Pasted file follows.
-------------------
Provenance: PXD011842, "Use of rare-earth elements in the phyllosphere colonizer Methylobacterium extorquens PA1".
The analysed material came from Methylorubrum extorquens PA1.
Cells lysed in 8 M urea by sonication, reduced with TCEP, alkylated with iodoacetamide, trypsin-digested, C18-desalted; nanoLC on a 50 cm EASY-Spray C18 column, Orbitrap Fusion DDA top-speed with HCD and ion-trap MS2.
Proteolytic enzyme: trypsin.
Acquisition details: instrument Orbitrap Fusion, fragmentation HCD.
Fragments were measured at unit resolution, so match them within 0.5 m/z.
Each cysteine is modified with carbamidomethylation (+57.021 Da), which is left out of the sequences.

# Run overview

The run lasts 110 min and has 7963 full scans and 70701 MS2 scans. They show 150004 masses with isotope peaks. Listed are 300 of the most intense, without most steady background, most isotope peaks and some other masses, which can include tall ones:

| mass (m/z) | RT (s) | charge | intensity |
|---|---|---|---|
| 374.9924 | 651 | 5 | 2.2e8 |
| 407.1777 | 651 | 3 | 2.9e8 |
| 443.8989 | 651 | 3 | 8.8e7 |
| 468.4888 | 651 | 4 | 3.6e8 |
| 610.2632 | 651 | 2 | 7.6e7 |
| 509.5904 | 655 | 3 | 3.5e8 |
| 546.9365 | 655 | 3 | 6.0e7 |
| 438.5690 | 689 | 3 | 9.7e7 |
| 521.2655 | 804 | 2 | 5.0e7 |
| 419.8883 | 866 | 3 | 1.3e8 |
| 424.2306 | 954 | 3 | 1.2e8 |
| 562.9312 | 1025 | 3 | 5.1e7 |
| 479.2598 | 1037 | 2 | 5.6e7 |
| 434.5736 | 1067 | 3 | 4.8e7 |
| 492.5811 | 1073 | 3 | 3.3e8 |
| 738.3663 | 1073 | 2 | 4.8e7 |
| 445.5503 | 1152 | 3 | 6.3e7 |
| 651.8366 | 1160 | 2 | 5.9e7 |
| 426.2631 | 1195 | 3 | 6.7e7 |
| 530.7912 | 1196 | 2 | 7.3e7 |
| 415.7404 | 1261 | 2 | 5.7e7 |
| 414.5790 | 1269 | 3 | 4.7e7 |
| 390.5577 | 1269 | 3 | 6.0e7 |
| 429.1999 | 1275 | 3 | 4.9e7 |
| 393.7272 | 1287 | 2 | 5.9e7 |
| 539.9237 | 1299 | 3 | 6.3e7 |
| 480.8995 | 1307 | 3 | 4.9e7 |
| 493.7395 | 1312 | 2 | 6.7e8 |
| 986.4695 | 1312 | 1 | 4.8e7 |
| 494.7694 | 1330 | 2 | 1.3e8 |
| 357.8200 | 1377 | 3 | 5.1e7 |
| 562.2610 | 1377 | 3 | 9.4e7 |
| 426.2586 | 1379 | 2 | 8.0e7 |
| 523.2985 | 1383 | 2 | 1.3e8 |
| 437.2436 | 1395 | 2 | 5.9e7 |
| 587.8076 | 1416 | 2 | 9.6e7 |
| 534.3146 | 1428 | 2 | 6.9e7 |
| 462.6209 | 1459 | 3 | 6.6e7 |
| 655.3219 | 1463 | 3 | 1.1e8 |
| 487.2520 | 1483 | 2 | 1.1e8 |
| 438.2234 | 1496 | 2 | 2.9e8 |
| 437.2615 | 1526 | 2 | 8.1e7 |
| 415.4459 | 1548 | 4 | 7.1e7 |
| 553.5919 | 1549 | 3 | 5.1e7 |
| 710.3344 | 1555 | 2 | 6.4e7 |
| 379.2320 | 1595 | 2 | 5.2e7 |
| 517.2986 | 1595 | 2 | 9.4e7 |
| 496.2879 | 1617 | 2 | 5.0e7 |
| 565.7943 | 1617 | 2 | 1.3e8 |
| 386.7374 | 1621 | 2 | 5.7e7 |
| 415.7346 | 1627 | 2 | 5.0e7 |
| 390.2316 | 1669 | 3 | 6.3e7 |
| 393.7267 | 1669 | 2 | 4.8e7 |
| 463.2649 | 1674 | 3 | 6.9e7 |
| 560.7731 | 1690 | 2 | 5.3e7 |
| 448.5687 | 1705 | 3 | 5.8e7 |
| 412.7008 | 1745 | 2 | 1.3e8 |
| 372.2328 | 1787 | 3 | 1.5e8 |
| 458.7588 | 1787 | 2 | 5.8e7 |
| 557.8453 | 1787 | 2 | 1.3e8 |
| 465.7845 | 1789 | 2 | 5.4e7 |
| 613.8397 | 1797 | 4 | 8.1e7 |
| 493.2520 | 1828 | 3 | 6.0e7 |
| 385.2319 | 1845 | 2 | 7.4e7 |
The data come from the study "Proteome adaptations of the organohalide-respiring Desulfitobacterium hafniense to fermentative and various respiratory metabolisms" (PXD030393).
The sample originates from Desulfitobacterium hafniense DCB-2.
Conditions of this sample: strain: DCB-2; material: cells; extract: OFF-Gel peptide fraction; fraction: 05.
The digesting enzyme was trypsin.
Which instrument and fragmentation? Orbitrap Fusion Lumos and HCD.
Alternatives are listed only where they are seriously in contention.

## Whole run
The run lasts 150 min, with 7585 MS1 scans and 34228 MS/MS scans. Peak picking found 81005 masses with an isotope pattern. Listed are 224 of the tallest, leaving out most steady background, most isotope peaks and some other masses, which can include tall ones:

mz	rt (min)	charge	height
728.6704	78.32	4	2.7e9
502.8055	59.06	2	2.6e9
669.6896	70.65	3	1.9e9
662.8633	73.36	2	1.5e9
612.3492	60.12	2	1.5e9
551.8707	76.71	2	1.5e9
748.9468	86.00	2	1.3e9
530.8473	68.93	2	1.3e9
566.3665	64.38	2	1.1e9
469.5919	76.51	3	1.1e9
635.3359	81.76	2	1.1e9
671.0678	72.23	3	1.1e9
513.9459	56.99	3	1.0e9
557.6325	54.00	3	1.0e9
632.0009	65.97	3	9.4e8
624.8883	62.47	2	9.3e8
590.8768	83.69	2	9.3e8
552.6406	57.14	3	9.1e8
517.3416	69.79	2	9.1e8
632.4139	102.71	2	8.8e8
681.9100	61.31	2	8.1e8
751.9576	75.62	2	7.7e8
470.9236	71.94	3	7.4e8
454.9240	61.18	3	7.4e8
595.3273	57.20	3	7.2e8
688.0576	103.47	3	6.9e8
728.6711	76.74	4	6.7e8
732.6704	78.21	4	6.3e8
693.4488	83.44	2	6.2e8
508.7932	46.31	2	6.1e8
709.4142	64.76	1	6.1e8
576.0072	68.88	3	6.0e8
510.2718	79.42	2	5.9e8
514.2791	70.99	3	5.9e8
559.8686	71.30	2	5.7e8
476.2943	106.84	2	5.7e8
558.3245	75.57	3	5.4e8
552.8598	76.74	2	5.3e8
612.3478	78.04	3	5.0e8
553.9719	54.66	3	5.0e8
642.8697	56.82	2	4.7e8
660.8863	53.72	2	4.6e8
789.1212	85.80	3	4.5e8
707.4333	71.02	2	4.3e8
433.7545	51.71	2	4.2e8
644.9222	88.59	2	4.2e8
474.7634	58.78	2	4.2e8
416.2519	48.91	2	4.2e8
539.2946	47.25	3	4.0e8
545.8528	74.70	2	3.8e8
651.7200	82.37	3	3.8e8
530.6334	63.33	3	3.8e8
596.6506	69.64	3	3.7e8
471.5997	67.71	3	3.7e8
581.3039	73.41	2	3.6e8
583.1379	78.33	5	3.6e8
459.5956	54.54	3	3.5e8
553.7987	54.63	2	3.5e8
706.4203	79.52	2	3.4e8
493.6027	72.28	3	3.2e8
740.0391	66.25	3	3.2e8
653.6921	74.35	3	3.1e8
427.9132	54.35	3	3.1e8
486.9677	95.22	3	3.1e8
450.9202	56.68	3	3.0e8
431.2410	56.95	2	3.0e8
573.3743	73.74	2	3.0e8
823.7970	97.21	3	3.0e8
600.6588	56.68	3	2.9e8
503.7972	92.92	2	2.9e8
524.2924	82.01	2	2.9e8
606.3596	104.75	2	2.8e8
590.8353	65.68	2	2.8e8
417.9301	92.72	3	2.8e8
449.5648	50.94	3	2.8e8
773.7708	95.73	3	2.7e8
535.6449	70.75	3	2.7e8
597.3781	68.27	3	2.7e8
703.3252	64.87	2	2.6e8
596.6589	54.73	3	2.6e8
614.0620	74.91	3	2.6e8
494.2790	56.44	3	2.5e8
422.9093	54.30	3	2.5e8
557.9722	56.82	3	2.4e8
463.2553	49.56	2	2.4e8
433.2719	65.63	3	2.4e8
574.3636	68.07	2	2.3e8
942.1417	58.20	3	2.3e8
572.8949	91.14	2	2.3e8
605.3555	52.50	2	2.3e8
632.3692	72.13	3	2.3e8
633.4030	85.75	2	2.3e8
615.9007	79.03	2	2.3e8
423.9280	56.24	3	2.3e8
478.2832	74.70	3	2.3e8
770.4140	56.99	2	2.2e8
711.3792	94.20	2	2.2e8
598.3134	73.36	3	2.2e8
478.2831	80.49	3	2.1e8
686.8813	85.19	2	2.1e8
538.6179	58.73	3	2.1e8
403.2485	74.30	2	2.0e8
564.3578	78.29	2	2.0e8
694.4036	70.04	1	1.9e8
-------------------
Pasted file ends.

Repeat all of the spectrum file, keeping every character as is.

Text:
Provenance: PXD011842, "Use of rare-earth elements in the phyllosphere colonizer Methylobacterium extorquens PA1".
The analysed material came from Methylorubrum extorquens PA1.
Cells lysed in 8 M urea by sonication, reduced with TCEP, alkylated with iodoacetamide, trypsin-digested, C18-desalted; nanoLC on a 50 cm EASY-Spray C18 column, Orbitrap Fusion DDA top-speed with HCD and ion-trap MS2.
Proteolytic enzyme: trypsin.
Acquisition details: instrument Orbitrap Fusion, fragmentation HCD.
Fragments were measured at unit resolution, so match them within 0.5 m/z.
Each cysteine is modified with carbamidomethylation (+57.021 Da), which is left out of the sequences.

# Run overview

The run lasts 110 min and has 7963 full scans and 70701 MS2 scans. They show 150004 masses with isotope peaks. Listed are 300 of the most intense, without most steady background, most isotope peaks and some other masses, which can include tall ones:

| mass (m/z) | RT (s) | charge | intensity |
|---|---|---|---|
| 374.9924 | 651 | 5 | 2.2e8 |
| 407.1777 | 651 | 3 | 2.9e8 |
| 443.8989 | 651 | 3 | 8.8e7 |
| 468.4888 | 651 | 4 | 3.6e8 |
| 610.2632 | 651 | 2 | 7.6e7 |
| 509.5904 | 655 | 3 | 3.5e8 |
| 546.9365 | 655 | 3 | 6.0e7 |
| 438.5690 | 689 | 3 | 9.7e7 |
| 521.2655 | 804 | 2 | 5.0e7 |
| 419.8883 | 866 | 3 | 1.3e8 |
| 424.2306 | 954 | 3 | 1.2e8 |
| 562.9312 | 1025 | 3 | 5.1e7 |
| 479.2598 | 1037 | 2 | 5.6e7 |
| 434.5736 | 1067 | 3 | 4.8e7 |
| 492.5811 | 1073 | 3 | 3.3e8 |
| 738.3663 | 1073 | 2 | 4.8e7 |
| 445.5503 | 1152 | 3 | 6.3e7 |
| 651.8366 | 1160 | 2 | 5.9e7 |
| 426.2631 | 1195 | 3 | 6.7e7 |
| 530.7912 | 1196 | 2 | 7.3e7 |
| 415.7404 | 1261 | 2 | 5.7e7 |
| 414.5790 | 1269 | 3 | 4.7e7 |
| 390.5577 | 1269 | 3 | 6.0e7 |
| 429.1999 | 1275 | 3 | 4.9e7 |
| 393.7272 | 1287 | 2 | 5.9e7 |
| 539.9237 | 1299 | 3 | 6.3e7 |
| 480.8995 | 1307 | 3 | 4.9e7 |
| 493.7395 | 1312 | 2 | 6.7e8 |
| 986.4695 | 1312 | 1 | 4.8e7 |
| 494.7694 | 1330 | 2 | 1.3e8 |
| 357.8200 | 1377 | 3 | 5.1e7 |
| 562.2610 | 1377 | 3 | 9.4e7 |
| 426.2586 | 1379 | 2 | 8.0e7 |
| 523.2985 | 1383 | 2 | 1.3e8 |
| 437.2436 | 1395 | 2 | 5.9e7 |
| 587.8076 | 1416 | 2 | 9.6e7 |
| 534.3146 | 1428 | 2 | 6.9e7 |
| 462.6209 | 1459 | 3 | 6.6e7 |
| 655.3219 | 1463 | 3 | 1.1e8 |
| 487.2520 | 1483 | 2 | 1.1e8 |
| 438.2234 | 1496 | 2 | 2.9e8 |
| 437.2615 | 1526 | 2 | 8.1e7 |
| 415.4459 | 1548 | 4 | 7.1e7 |
| 553.5919 | 1549 | 3 | 5.1e7 |
| 710.3344 | 1555 | 2 | 6.4e7 |
| 379.2320 | 1595 | 2 | 5.2e7 |
| 517.2986 | 1595 | 2 | 9.4e7 |
| 496.2879 | 1617 | 2 | 5.0e7 |
| 565.7943 | 1617 | 2 | 1.3e8 |
| 386.7374 | 1621 | 2 | 5.7e7 |
| 415.7346 | 1627 | 2 | 5.0e7 |
| 390.2316 | 1669 | 3 | 6.3e7 |
| 393.7267 | 1669 | 2 | 4.8e7 |
| 463.2649 | 1674 | 3 | 6.9e7 |
| 560.7731 | 1690 | 2 | 5.3e7 |
| 448.5687 | 1705 | 3 | 5.8e7 |
| 412.7008 | 1745 | 2 | 1.3e8 |
| 372.2328 | 1787 | 3 | 1.5e8 |
| 458.7588 | 1787 | 2 | 5.8e7 |
| 557.8453 | 1787 | 2 | 1.3e8 |
| 465.7845 | 1789 | 2 | 5.4e7 |
| 613.8397 | 1797 | 4 | 8.1e7 |
| 493.2520 | 1828 | 3 | 6.0e7 |
| 385.2319 | 1845 | 2 | 7.4e7 |
The data come from the study "Proteome adaptations of the organohalide-respiring Desulfitobacterium hafniense to fermentative and various respiratory metabolisms" (PXD030393).
The sample originates from Desulfitobacterium hafniense DCB-2.
Conditions of this sample: strain: DCB-2; material: cells; extract: OFF-Gel peptide fraction; fraction: 05.
The digesting enzyme was trypsin.
Which instrument and fragmentation? Orbitrap Fusion Lumos and HCD.
Alternatives are listed only where they are seriously in contention.

## Whole run
The run lasts 150 min, with 7585 MS1 scans and 34228 MS/MS scans. Peak picking found 81005 masses with an isotope pattern. Listed are 224 of the tallest, leaving out most steady background, most isotope peaks and some other masses, which can include tall ones:

mz	rt (min)	charge	height
728.6704	78.32	4	2.7e9
502.8055	59.06	2	2.6e9
669.6896	70.65	3	1.9e9
662.8633	73.36	2	1.5e9
612.3492	60.12	2	1.5e9
551.8707	76.71	2	1.5e9
748.9468	86.00	2	1.3e9
530.8473	68.93	2	1.3e9
566.3665	64.38	2	1.1e9
469.5919	76.51	3	1.1e9
635.3359	81.76	2	1.1e9
671.0678	72.23	3	1.1e9
513.9459	56.99	3	1.0e9
557.6325	54.00	3	1.0e9
632.0009	65.97	3	9.4e8
624.8883	62.47	2	9.3e8
590.8768	83.69	2	9.3e8
552.6406	57.14	3	9.1e8
517.3416	69.79	2	9.1e8
632.4139	102.71	2	8.8e8
681.9100	61.31	2	8.1e8
751.9576	75.62	2	7.7e8
470.9236	71.94	3	7.4e8
454.9240	61.18	3	7.4e8
595.3273	57.20	3	7.2e8
688.0576	103.47	3	6.9e8
728.6711	76.74	4	6.7e8
732.6704	78.21	4	6.3e8
693.4488	83.44	2	6.2e8
508.7932	46.31	2	6.1e8
709.4142	64.76	1	6.1e8
576.0072	68.88	3	6.0e8
510.2718	79.42	2	5.9e8
514.2791	70.99	3	5.9e8
559.8686	71.30	2	5.7e8
476.2943	106.84	2	5.7e8
558.3245	75.57	3	5.4e8
552.8598	76.74	2	5.3e8
612.3478	78.04	3	5.0e8
553.9719	54.66	3	5.0e8
642.8697	56.82	2	4.7e8
660.8863	53.72	2	4.6e8
789.1212	85.80	3	4.5e8
707.4333	71.02	2	4.3e8
433.7545	51.71	2	4.2e8
644.9222	88.59	2	4.2e8
474.7634	58.78	2	4.2e8
416.2519	48.91	2	4.2e8
539.2946	47.25	3	4.0e8
545.8528	74.70	2	3.8e8
651.7200	82.37	3	3.8e8
530.6334	63.33	3	3.8e8
596.6506	69.64	3	3.7e8
471.5997	67.71	3	3.7e8
581.3039	73.41	2	3.6e8
583.1379	78.33	5	3.6e8
459.5956	54.54	3	3.5e8
553.7987	54.63	2	3.5e8
706.4203	79.52	2	3.4e8
493.6027	72.28	3	3.2e8
740.0391	66.25	3	3.2e8
653.6921	74.35	3	3.1e8
427.9132	54.35	3	3.1e8
486.9677	95.22	3	3.1e8
450.9202	56.68	3	3.0e8
431.2410	56.95	2	3.0e8
573.3743	73.74	2	3.0e8
823.7970	97.21	3	3.0e8
600.6588	56.68	3	2.9e8
503.7972	92.92	2	2.9e8
524.2924	82.01	2	2.9e8
606.3596	104.75	2	2.8e8
590.8353	65.68	2	2.8e8
417.9301	92.72	3	2.8e8
449.5648	50.94	3	2.8e8
773.7708	95.73	3	2.7e8
535.6449	70.75	3	2.7e8
597.3781	68.27	3	2.7e8
703.3252	64.87	2	2.6e8
596.6589	54.73	3	2.6e8
614.0620	74.91	3	2.6e8
494.2790	56.44	3	2.5e8
422.9093	54.30	3	2.5e8
557.9722	56.82	3	2.4e8
463.2553	49.56	2	2.4e8
433.2719	65.63	3	2.4e8
574.3636	68.07	2	2.3e8
942.1417	58.20	3	2.3e8
572.8949	91.14	2	2.3e8
605.3555	52.50	2	2.3e8
632.3692	72.13	3	2.3e8
633.4030	85.75	2	2.3e8
615.9007	79.03	2	2.3e8
423.9280	56.24	3	2.3e8
478.2832	74.70	3	2.3e8
770.4140	56.99	2	2.2e8
711.3792	94.20	2	2.2e8
598.3134	73.36	3	2.2e8
478.2831	80.49	3	2.1e8
686.8813	85.19	2	2.1e8
538.6179	58.73	3	2.1e8
403.2485	74.30	2	2.0e8
564.3578	78.29	2	2.0e8
694.4036	70.04	1	1.9e8